Locals will reportedly be provided alternative parking space away from the market, which residents say is ridiculous. ‘‘We met the commissioner and were told that parking spaces will be earmarked for shopkeepers and residents within a day or two at MCD parks and a government hospital. Parking lots in the main market will be reserved for shoppers,’’ said Ashok Manchanda, president of the market association. 

         Said Arpita Sahni, a resident: ‘‘How can I park my car half a km away from my house all the time? This is completely ridiculous.’’

         Residents are also confused about the exact traffic circulation plan, which the traffic police have already changed thrice. The police clarified that the original plan — a one way movement with vehicles entering from Veer Savarkar Marg and exiting from Feroze Gandhi Marg will be reverted to.

       ‘‘There is so much chaos. Everyone goes everywhere. What was the point of making the main roads one-way if the direction of movement keeps changing every other day?’’ said N P Singh, another resident.

       Only last week, the MCD had banned all parking on the main roads on the grounds that it was causing congestion. According to MCD officials, parking was only allowed near the nallah, which was grossly inadequate to accommodate the rush of vehicles to the market. A week before that, the mayor had said that parking in the market will be handed over to the traders association, an idea which didn’t take off. 

          The traffic police, meanwhile, also wrote to MCD two weeks ago asking it to restrict parking to just one lane on the main road as people were illegally parking the vehicles on the main carriageway, constricting road space and leading to jams.

        As for the traffic circulation plan, the traffic police had reversed the direction of one-way circulation of vehicles from clockwise to anticlockwise last month, which meant that vehicles were entering the market from Feroze Gandhi Marg and exiting on Lala Lajpat Rai Marg from Veer Savarkar Marg.

       But this is being reversed again from Wednesday.

NRI:Confusing Reports on the Death of Indian Student

‘Indian student in US may have committed suicide’

      Confusing reports are being received about the demise of Akkaldevi Srinivas.          Earlier reports said that it was a case of murder. Now there are rumors that it may be a suicide.

      What is the truth?       Police were searching for clues on the motive behind the suicide by a young Andhra Pradesh medico who was found dead in Pennsylvania in the US. They said the investigations so far pointed that it was not a case of murder.

After six hours of probe, the investigators said Akkaldevi Srinivas, 29, whose body was found in a pool of blood with wounds to his neck on Saturday, committed suicide. The coroner is also understood to have said that Srinivas had ended his own life.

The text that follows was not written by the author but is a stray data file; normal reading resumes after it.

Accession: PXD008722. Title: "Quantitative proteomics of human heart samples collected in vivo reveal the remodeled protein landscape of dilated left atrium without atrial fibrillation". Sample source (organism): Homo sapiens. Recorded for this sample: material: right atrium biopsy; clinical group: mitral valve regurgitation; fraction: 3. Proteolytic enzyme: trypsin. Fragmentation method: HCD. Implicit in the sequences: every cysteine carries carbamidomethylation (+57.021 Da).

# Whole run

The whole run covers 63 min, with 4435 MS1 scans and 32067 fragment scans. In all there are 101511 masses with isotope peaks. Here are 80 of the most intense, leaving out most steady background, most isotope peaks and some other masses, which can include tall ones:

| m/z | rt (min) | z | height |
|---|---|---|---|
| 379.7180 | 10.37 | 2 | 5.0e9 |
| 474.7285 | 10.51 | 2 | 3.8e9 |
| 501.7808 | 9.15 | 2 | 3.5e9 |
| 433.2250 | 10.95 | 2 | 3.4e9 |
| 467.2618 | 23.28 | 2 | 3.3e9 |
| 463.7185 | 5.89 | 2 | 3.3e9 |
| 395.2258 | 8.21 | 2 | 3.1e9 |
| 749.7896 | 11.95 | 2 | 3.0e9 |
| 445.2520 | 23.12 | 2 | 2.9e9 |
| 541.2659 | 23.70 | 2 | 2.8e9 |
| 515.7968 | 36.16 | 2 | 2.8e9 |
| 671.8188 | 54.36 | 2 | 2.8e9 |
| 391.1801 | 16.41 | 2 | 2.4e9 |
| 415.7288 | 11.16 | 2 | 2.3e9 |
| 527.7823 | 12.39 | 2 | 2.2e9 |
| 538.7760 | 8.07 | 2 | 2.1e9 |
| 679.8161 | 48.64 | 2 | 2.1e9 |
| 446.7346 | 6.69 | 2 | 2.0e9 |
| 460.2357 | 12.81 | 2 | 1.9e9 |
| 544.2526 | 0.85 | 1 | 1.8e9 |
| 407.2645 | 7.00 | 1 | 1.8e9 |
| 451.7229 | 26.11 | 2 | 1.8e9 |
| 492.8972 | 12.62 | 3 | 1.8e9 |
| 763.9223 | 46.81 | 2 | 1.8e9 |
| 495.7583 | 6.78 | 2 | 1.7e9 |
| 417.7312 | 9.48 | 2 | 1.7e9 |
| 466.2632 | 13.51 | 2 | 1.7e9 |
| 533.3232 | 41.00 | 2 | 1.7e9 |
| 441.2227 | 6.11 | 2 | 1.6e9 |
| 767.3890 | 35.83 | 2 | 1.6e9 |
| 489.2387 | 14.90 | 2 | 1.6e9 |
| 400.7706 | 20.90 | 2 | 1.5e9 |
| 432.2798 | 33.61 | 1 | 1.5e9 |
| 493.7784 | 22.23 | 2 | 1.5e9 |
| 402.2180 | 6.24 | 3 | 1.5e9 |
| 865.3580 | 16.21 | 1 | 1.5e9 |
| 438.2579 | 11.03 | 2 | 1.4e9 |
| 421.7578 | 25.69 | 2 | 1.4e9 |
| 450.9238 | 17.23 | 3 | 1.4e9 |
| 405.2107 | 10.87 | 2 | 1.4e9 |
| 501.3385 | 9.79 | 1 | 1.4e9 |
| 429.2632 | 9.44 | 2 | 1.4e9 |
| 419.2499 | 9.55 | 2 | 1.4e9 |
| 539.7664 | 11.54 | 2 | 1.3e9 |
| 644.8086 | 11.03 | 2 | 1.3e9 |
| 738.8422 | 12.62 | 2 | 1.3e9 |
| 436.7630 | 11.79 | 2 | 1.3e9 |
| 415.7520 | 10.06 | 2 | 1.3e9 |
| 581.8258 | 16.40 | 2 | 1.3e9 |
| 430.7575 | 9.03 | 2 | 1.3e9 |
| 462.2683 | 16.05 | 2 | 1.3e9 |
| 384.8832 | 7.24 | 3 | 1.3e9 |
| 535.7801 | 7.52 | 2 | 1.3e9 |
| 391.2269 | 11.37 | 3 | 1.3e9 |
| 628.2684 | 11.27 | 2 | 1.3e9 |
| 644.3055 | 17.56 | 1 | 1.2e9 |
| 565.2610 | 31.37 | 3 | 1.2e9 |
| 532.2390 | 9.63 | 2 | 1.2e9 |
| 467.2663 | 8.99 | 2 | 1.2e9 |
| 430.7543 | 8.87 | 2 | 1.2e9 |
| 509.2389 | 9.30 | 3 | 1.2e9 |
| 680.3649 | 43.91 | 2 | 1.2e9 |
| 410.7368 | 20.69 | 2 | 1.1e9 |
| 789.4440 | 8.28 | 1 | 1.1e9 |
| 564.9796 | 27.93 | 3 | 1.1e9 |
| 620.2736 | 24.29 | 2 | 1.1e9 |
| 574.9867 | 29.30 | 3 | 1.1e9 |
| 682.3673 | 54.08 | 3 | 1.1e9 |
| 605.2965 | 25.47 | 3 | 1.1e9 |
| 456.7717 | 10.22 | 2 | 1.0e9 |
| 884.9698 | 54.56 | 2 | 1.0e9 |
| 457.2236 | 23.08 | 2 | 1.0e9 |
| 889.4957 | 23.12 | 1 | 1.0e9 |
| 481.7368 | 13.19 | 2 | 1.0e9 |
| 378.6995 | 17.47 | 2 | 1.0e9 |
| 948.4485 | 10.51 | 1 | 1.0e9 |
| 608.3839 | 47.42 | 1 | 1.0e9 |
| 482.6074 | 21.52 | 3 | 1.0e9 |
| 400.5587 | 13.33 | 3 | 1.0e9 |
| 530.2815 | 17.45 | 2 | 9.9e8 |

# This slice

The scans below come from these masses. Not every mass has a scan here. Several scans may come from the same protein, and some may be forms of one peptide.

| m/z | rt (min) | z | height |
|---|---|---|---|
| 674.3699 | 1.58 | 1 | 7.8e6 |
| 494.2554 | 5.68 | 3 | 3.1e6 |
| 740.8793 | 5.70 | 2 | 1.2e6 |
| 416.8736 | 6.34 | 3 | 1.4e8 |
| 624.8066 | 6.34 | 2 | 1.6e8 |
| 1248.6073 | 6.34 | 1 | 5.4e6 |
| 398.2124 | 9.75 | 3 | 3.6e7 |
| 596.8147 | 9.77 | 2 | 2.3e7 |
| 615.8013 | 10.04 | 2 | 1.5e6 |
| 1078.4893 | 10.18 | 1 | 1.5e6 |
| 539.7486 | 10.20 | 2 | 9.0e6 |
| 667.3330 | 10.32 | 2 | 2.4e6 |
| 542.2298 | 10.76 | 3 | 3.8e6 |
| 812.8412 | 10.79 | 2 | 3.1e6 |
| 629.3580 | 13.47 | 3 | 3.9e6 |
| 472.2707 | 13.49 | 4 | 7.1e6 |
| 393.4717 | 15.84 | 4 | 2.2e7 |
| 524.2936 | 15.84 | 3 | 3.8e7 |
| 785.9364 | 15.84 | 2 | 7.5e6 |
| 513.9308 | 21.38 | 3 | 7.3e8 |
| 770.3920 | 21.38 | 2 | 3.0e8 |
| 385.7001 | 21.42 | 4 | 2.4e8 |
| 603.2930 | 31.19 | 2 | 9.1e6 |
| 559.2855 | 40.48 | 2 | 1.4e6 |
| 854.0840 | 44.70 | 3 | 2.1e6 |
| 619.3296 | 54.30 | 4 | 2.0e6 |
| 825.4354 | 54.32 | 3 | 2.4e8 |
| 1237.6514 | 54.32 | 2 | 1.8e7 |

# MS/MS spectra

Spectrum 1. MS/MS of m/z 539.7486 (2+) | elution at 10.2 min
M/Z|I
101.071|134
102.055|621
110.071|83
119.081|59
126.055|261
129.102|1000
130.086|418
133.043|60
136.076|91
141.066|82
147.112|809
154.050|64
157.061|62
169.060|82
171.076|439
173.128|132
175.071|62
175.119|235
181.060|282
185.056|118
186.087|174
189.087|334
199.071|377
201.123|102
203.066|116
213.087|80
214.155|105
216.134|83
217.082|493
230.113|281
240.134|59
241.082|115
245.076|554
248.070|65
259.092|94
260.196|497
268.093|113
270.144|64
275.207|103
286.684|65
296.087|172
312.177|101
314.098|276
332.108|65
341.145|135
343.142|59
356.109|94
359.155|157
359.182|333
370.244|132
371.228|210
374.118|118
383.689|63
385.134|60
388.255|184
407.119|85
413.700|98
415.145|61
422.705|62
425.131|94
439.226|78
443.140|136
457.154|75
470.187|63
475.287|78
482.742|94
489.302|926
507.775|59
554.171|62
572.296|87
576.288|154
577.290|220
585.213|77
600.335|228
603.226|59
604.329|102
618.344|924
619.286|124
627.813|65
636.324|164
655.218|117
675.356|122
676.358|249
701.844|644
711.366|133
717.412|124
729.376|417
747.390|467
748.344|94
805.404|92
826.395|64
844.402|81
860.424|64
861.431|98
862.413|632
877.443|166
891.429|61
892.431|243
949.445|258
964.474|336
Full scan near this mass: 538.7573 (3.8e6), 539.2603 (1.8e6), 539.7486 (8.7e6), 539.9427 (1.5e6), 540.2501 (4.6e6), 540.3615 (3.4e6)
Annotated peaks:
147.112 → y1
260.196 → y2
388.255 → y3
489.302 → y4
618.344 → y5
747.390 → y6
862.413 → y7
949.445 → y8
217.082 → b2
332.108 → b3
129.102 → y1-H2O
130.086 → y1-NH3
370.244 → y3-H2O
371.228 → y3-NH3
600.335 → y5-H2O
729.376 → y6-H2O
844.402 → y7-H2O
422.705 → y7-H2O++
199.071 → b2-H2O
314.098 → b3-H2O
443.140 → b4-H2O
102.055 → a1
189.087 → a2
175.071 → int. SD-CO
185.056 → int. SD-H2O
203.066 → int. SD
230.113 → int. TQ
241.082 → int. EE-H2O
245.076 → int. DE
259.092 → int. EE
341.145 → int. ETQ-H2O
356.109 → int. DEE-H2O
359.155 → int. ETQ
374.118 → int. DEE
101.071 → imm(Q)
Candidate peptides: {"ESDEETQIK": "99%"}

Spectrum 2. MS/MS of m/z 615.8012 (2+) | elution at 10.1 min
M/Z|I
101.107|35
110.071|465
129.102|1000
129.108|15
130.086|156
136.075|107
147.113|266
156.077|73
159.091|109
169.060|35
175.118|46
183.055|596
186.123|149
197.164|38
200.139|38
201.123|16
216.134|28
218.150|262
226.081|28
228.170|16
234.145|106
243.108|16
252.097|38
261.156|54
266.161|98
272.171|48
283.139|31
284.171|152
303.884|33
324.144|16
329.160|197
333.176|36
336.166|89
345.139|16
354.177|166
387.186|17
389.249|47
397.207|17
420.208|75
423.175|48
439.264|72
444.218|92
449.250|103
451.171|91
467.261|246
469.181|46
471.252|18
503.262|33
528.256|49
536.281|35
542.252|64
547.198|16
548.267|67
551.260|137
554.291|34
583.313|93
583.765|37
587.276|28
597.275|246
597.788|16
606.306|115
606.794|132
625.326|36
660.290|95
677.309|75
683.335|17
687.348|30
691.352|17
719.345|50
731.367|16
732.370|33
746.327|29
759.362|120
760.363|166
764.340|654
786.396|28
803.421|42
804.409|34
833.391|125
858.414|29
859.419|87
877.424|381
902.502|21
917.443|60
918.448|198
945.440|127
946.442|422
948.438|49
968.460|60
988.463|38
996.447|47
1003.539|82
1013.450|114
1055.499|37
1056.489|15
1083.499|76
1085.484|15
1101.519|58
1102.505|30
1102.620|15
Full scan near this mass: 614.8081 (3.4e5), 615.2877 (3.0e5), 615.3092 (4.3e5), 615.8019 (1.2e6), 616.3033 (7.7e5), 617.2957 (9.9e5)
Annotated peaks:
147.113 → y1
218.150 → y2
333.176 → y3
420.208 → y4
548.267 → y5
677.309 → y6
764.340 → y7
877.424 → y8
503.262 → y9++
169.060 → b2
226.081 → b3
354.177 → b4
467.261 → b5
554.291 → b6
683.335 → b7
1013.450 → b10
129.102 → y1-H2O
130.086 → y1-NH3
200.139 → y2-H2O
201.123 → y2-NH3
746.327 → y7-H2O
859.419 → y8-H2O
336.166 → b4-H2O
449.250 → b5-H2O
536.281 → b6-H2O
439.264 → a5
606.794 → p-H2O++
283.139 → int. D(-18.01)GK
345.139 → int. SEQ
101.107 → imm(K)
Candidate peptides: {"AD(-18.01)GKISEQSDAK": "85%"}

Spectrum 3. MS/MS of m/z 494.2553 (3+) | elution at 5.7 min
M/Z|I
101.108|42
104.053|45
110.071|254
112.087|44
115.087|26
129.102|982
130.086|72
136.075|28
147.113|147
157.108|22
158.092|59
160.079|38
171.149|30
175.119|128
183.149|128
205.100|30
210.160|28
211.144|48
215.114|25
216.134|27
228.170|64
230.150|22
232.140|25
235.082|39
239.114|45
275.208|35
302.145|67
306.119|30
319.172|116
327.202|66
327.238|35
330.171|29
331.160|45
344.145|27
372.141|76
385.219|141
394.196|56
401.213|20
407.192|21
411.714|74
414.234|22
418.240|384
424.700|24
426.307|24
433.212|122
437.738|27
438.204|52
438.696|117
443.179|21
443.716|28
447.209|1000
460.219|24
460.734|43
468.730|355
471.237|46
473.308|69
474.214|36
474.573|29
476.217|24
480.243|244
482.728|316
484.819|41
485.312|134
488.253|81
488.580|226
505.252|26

Srinivas, who hails from Korutla in Karimnagar district, cut the vein of his neck, sources said. This may have guided early reports that it was a case of stabbing, they said.

Srinivas was an intern in a hospital in Scranton town but Scranton State University said he was not their student.

Sources said a suicide note was found but declined to reveal the contents citing ongoing investigations.

The medico’s father was on his way to the US to claim the body and the Indian Consulate officials in New York said they were ready to give all assistance needed by the family.

Meanwhile, about 50 people, mainly residents from the Scranton-Temple Residency Programme(STRP) at Mercy hospital attended a memorial for Srinivas at a funeral home where his body was kept.

extracts from TOI

Sania Mirza: Flag Case: In the clear for now

        Even though Sania has been cleared now the way things are going on it will not be very long before another eccentric trouble maker takes advantage of our laws to harass her.

 Madhya Pradesh HC dismisses plea against Sania in flag row  

JABALPUR, March 5: Madhya Pradesh High Court on Wednesday dismissed a petition filed in a Bhopal court seeking registration of a case against tennis star Sania Mirza for allegedly disrespecting the national flag during a tournament in Australia.

Justice Rakesh Saksena, who heard the case after the High Court took suo motu cognizance of the plea filed before Chief Judicial Magistrate Court on January 18, dismissed it on the grounds that the Centre’s permission should be sought before registering any case as the incident had taken place in a foreign country.

CJM Ajay Shrivastava had issued summons to Sania on January 7 directing her to appear in person for hearing on the petition accusing her of disrespecting the tricolour during the Hopman Cup tournament in Perth.

The petitioner, who submitted photographs and published material to support his charges, had alleged that Sania was sitting in such a manner that her feet pointed towards the national flag.